Ricardo Acuña

Ricardo Acuña is Executive Director of the Parkland Institute, a non-partisan public policy research institute housed at the University of Alberta.

Sep 242012

Privatization deals are much more costly than MLA's expenses.

The notions of transparency and accountability in government are good ones. Government operates on behalf of the people of a jurisdiction with money that the people have pooled together for that purpose. It only makes sense, therefore, that the people themselves should be able to see how that money is being spent and ensure that there is no abuse or malfeasance taking place.

That's the theory. In the day-to-day world of politics, spin and sensationalist reporting, genuine transparency can be much harder to come by.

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Aug 012012

Province should heed failure of electricity deregulation.

Acuña: Companies have no incentive to raise generating capacity, which only reduces prices, profits.by Ricardo Acuña for Vue Weekly

July 18, 2012: Back in 2002, the front page of the Alberta Energy website boasted, "Alberta has deregulated its electric industry to develop a competitive market for power generation and electricity services that will benefit consumers across the province." Ten years later, Alberta's electricity customers are still waiting for those benefits to materialize. This is especially the case after a perfect storm of spiking demand and failed generators resulted in rolling blackouts through Edmonton and Calgary last week, and will also result in some hefty power bills for the same period.

Alberta's Electricity System Operator (AESO) ordered the blackouts after four coal-fired plants and two gas-fired plants went down at approximately the same time on the afternoon of July 9, the hottest day of the year thus far in most parts of Alberta. The plant failures resulted in there being significantly more demand in Alberta than there was supply, so the blackouts were necessary to avoid complete disaster.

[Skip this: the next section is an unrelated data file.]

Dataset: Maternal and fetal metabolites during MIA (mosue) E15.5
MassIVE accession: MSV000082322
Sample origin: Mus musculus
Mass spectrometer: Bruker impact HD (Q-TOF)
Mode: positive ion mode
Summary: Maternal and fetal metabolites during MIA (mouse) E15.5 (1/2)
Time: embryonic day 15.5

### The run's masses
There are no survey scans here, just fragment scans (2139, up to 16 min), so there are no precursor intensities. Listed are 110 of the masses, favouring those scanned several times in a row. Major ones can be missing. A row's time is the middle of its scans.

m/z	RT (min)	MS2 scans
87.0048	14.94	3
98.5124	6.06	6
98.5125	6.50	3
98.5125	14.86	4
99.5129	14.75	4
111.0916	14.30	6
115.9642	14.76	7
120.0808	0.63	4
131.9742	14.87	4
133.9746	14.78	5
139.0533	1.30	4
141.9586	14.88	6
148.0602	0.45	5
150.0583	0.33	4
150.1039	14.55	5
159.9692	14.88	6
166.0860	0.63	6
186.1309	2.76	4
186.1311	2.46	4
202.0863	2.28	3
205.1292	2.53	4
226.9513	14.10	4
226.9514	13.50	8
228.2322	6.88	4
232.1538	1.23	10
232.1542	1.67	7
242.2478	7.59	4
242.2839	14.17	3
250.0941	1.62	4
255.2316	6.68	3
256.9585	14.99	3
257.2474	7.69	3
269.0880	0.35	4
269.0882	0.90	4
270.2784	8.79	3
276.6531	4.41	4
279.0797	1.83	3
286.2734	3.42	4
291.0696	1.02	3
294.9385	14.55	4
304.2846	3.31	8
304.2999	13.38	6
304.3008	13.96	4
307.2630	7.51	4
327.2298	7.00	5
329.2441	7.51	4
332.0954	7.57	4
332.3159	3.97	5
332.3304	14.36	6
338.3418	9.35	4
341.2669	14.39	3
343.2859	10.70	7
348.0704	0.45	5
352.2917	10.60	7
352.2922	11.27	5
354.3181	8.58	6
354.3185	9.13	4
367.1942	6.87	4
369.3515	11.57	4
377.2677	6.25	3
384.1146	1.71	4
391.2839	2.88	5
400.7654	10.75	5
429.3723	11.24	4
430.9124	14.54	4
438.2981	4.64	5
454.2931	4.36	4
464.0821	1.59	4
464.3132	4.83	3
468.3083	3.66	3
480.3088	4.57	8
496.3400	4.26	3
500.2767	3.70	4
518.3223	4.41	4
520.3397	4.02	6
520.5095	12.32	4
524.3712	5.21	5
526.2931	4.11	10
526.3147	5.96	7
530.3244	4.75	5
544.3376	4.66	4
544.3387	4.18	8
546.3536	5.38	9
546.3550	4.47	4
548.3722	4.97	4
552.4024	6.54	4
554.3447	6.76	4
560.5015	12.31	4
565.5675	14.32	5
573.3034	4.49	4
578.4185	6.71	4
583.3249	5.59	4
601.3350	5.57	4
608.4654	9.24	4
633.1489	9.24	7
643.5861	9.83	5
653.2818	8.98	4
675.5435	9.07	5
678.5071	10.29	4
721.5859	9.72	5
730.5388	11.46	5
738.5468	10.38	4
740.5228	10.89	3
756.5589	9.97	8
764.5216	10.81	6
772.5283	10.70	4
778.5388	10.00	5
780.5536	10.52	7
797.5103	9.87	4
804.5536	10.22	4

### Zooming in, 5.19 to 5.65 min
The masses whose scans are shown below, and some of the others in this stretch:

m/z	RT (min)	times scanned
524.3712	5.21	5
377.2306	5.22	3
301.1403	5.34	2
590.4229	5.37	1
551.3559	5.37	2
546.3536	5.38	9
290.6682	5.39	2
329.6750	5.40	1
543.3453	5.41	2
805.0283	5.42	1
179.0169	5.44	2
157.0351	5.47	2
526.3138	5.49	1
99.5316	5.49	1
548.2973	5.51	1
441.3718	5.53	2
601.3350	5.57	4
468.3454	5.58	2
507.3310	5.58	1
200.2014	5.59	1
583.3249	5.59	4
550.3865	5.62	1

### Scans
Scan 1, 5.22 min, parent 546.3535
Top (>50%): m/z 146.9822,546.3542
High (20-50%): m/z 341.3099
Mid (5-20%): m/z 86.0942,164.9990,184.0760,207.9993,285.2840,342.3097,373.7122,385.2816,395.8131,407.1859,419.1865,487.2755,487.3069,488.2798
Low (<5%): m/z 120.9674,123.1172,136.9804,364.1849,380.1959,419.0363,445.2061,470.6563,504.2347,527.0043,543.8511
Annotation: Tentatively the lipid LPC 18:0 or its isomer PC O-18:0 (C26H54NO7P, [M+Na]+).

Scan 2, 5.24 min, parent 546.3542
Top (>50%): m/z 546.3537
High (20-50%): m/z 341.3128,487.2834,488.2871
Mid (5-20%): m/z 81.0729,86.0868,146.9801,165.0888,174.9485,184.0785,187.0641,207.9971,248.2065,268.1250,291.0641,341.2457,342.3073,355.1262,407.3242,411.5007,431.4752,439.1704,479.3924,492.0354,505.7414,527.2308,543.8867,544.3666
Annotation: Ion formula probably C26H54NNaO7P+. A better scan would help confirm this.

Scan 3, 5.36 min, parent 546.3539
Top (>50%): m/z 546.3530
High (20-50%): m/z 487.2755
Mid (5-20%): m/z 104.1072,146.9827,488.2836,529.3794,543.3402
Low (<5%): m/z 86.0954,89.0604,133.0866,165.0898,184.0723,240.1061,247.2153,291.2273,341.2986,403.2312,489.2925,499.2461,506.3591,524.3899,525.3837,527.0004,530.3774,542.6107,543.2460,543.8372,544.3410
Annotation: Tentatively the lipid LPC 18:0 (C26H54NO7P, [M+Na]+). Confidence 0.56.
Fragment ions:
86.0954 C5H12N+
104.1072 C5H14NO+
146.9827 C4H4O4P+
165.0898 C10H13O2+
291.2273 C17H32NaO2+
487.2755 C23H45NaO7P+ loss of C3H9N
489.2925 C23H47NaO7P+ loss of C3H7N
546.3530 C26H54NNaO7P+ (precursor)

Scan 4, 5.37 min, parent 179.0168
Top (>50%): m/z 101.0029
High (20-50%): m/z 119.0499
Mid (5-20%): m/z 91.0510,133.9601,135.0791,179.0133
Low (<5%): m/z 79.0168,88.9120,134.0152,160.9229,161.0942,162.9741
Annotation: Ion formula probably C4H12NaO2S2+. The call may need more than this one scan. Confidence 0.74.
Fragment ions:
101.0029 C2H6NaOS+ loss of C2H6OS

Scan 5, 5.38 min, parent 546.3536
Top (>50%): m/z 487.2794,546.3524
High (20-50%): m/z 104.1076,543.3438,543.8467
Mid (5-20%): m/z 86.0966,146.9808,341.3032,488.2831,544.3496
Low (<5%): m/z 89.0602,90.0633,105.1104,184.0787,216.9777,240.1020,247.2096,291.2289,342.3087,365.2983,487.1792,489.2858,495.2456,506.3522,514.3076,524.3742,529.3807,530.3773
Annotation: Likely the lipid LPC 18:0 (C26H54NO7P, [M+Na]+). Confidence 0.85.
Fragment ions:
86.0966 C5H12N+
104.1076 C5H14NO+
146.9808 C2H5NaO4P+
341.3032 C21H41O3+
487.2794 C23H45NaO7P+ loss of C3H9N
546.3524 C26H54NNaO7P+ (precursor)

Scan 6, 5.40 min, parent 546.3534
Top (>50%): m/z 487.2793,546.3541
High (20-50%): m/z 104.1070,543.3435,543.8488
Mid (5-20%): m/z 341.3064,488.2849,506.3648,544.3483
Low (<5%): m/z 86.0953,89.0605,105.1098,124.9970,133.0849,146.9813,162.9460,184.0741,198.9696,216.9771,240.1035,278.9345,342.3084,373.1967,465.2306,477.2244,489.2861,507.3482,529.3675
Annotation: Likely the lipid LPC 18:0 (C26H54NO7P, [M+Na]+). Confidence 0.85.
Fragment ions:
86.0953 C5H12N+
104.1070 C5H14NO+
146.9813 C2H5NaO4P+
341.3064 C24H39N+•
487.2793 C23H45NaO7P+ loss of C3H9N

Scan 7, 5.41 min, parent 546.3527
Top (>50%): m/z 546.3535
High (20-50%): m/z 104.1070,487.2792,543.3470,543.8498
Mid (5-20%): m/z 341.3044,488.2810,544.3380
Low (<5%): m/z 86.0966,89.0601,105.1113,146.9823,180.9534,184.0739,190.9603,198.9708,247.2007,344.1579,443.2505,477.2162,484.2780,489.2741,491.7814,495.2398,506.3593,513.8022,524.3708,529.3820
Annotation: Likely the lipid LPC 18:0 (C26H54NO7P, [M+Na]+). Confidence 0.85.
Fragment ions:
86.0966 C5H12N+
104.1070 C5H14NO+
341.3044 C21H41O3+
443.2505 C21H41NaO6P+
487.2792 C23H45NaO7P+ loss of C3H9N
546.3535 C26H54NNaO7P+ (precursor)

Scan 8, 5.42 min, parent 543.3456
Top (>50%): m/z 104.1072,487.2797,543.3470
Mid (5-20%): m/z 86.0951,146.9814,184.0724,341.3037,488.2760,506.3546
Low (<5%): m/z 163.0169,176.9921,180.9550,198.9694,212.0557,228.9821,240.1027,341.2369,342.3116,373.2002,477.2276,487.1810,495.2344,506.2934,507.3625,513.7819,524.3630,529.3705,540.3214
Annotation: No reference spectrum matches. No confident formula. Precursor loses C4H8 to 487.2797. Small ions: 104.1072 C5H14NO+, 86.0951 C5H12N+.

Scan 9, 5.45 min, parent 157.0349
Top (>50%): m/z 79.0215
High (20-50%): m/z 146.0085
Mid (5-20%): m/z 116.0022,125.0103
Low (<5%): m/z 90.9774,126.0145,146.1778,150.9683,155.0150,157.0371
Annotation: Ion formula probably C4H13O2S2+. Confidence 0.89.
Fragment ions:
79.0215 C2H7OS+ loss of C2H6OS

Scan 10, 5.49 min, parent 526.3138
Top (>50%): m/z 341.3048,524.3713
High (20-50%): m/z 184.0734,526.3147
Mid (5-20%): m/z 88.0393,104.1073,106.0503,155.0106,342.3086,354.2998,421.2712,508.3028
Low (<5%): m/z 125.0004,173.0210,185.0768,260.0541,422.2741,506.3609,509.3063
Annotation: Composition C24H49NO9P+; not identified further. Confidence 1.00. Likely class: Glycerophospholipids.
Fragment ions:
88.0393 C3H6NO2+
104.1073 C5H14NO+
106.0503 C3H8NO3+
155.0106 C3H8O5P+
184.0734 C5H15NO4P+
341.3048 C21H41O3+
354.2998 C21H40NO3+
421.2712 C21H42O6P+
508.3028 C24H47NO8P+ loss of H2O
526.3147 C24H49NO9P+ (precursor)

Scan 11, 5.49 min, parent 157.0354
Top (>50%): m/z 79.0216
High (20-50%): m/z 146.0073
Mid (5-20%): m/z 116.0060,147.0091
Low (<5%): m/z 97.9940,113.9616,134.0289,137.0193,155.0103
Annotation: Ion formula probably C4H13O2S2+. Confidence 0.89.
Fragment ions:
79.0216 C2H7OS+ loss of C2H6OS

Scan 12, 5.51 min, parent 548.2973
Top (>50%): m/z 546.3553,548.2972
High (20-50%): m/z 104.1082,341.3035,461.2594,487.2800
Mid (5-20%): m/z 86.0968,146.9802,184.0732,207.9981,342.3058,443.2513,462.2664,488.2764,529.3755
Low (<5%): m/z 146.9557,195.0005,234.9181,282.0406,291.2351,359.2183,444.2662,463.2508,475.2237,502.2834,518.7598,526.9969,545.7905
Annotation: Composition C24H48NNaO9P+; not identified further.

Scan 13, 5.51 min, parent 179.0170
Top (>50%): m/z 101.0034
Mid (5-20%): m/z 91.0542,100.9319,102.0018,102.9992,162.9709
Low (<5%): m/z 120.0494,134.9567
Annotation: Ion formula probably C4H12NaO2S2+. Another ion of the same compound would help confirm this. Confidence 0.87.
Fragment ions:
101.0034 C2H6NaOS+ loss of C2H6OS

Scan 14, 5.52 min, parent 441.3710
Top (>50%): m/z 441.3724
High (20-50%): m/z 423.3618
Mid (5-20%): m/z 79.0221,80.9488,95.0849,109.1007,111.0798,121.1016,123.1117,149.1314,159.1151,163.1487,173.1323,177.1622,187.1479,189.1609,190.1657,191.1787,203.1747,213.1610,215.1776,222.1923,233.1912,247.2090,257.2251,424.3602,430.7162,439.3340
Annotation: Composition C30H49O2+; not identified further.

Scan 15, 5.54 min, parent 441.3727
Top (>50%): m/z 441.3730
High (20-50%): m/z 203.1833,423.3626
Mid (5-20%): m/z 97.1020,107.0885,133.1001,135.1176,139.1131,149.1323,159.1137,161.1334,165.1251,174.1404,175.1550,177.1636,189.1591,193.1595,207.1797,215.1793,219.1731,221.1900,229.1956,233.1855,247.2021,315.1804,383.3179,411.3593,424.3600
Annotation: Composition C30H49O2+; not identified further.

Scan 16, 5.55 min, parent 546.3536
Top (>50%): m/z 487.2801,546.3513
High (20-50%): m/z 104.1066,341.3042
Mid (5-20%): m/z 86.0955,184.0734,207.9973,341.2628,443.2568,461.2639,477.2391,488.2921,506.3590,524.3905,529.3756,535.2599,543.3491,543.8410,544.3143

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Jul 102012

Alberta's budget depends on vagaries of oil markets.

by Ricardo Acuña for Vue Weekly

What a ridiculous way to run a province!

Albertans with a good political memory will remember the impact that the drafting of the 2011-2012 provincial budget had on Alberta politics in the late winter of 2011. Premier Stelmach wanted to present a budget with a projected $3.4 billion deficit. He was also ready to back-track on his promise to balance Alberta's books by the year 2012, saying he would need a couple of more years.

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Apr 042012

Delayed election call cost the Alberta PCs some momentum.

by Ricardo Acuña for Vue Weekly

Albertans — well, at least some Albertans — will go to the polls on April 23 to elect a provincial government. In many ways the dropping of the writ was simply a formality. Alberta's political parties have been in full-out election mode since early fall, when Alison Redford was elected leader of the Progressive Conservative Party, and was subsequently sworn in as Alberta's 14th Premier. Candidates have been nominated, signs have been ordered, campaign offices are open and functioning, and candidates and their volunteers have been knocking on doors for a couple of months now.

Despite the fact that everyone knew an election call was coming, the one person in the province with control over exactly when it would be is the only one who appears to have been tripped up by the timing of the election.

Almost immediately after Ms Redford's win in the leadership race, poll after poll began showing Conservative numbers climbing steadily. The province-wide polling numbers went from a virtual dead heat between Conservatives and the Wildrose Party last spring to putting the Conservatives back into comfortable majority government range after the holidays.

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Mar 192012

MLA pay is a question of transparency, accountability and democracy.

by Ricardo Acuña for Vue Weekly

Scott Hennig and the Canadian Taxpayers Federation (CTF) appear to have a problem with elected politicians being well-paid for the work they do. They seem to love nothing more than highlighting, whenever they get a chance, how much elected representatives get paid, what kinds of raises they get, the fact that they get good pensions and transitions allowances, and, most recently, that some of them in Alberta are getting paid $1000 per month for sitting on a committee that never meets.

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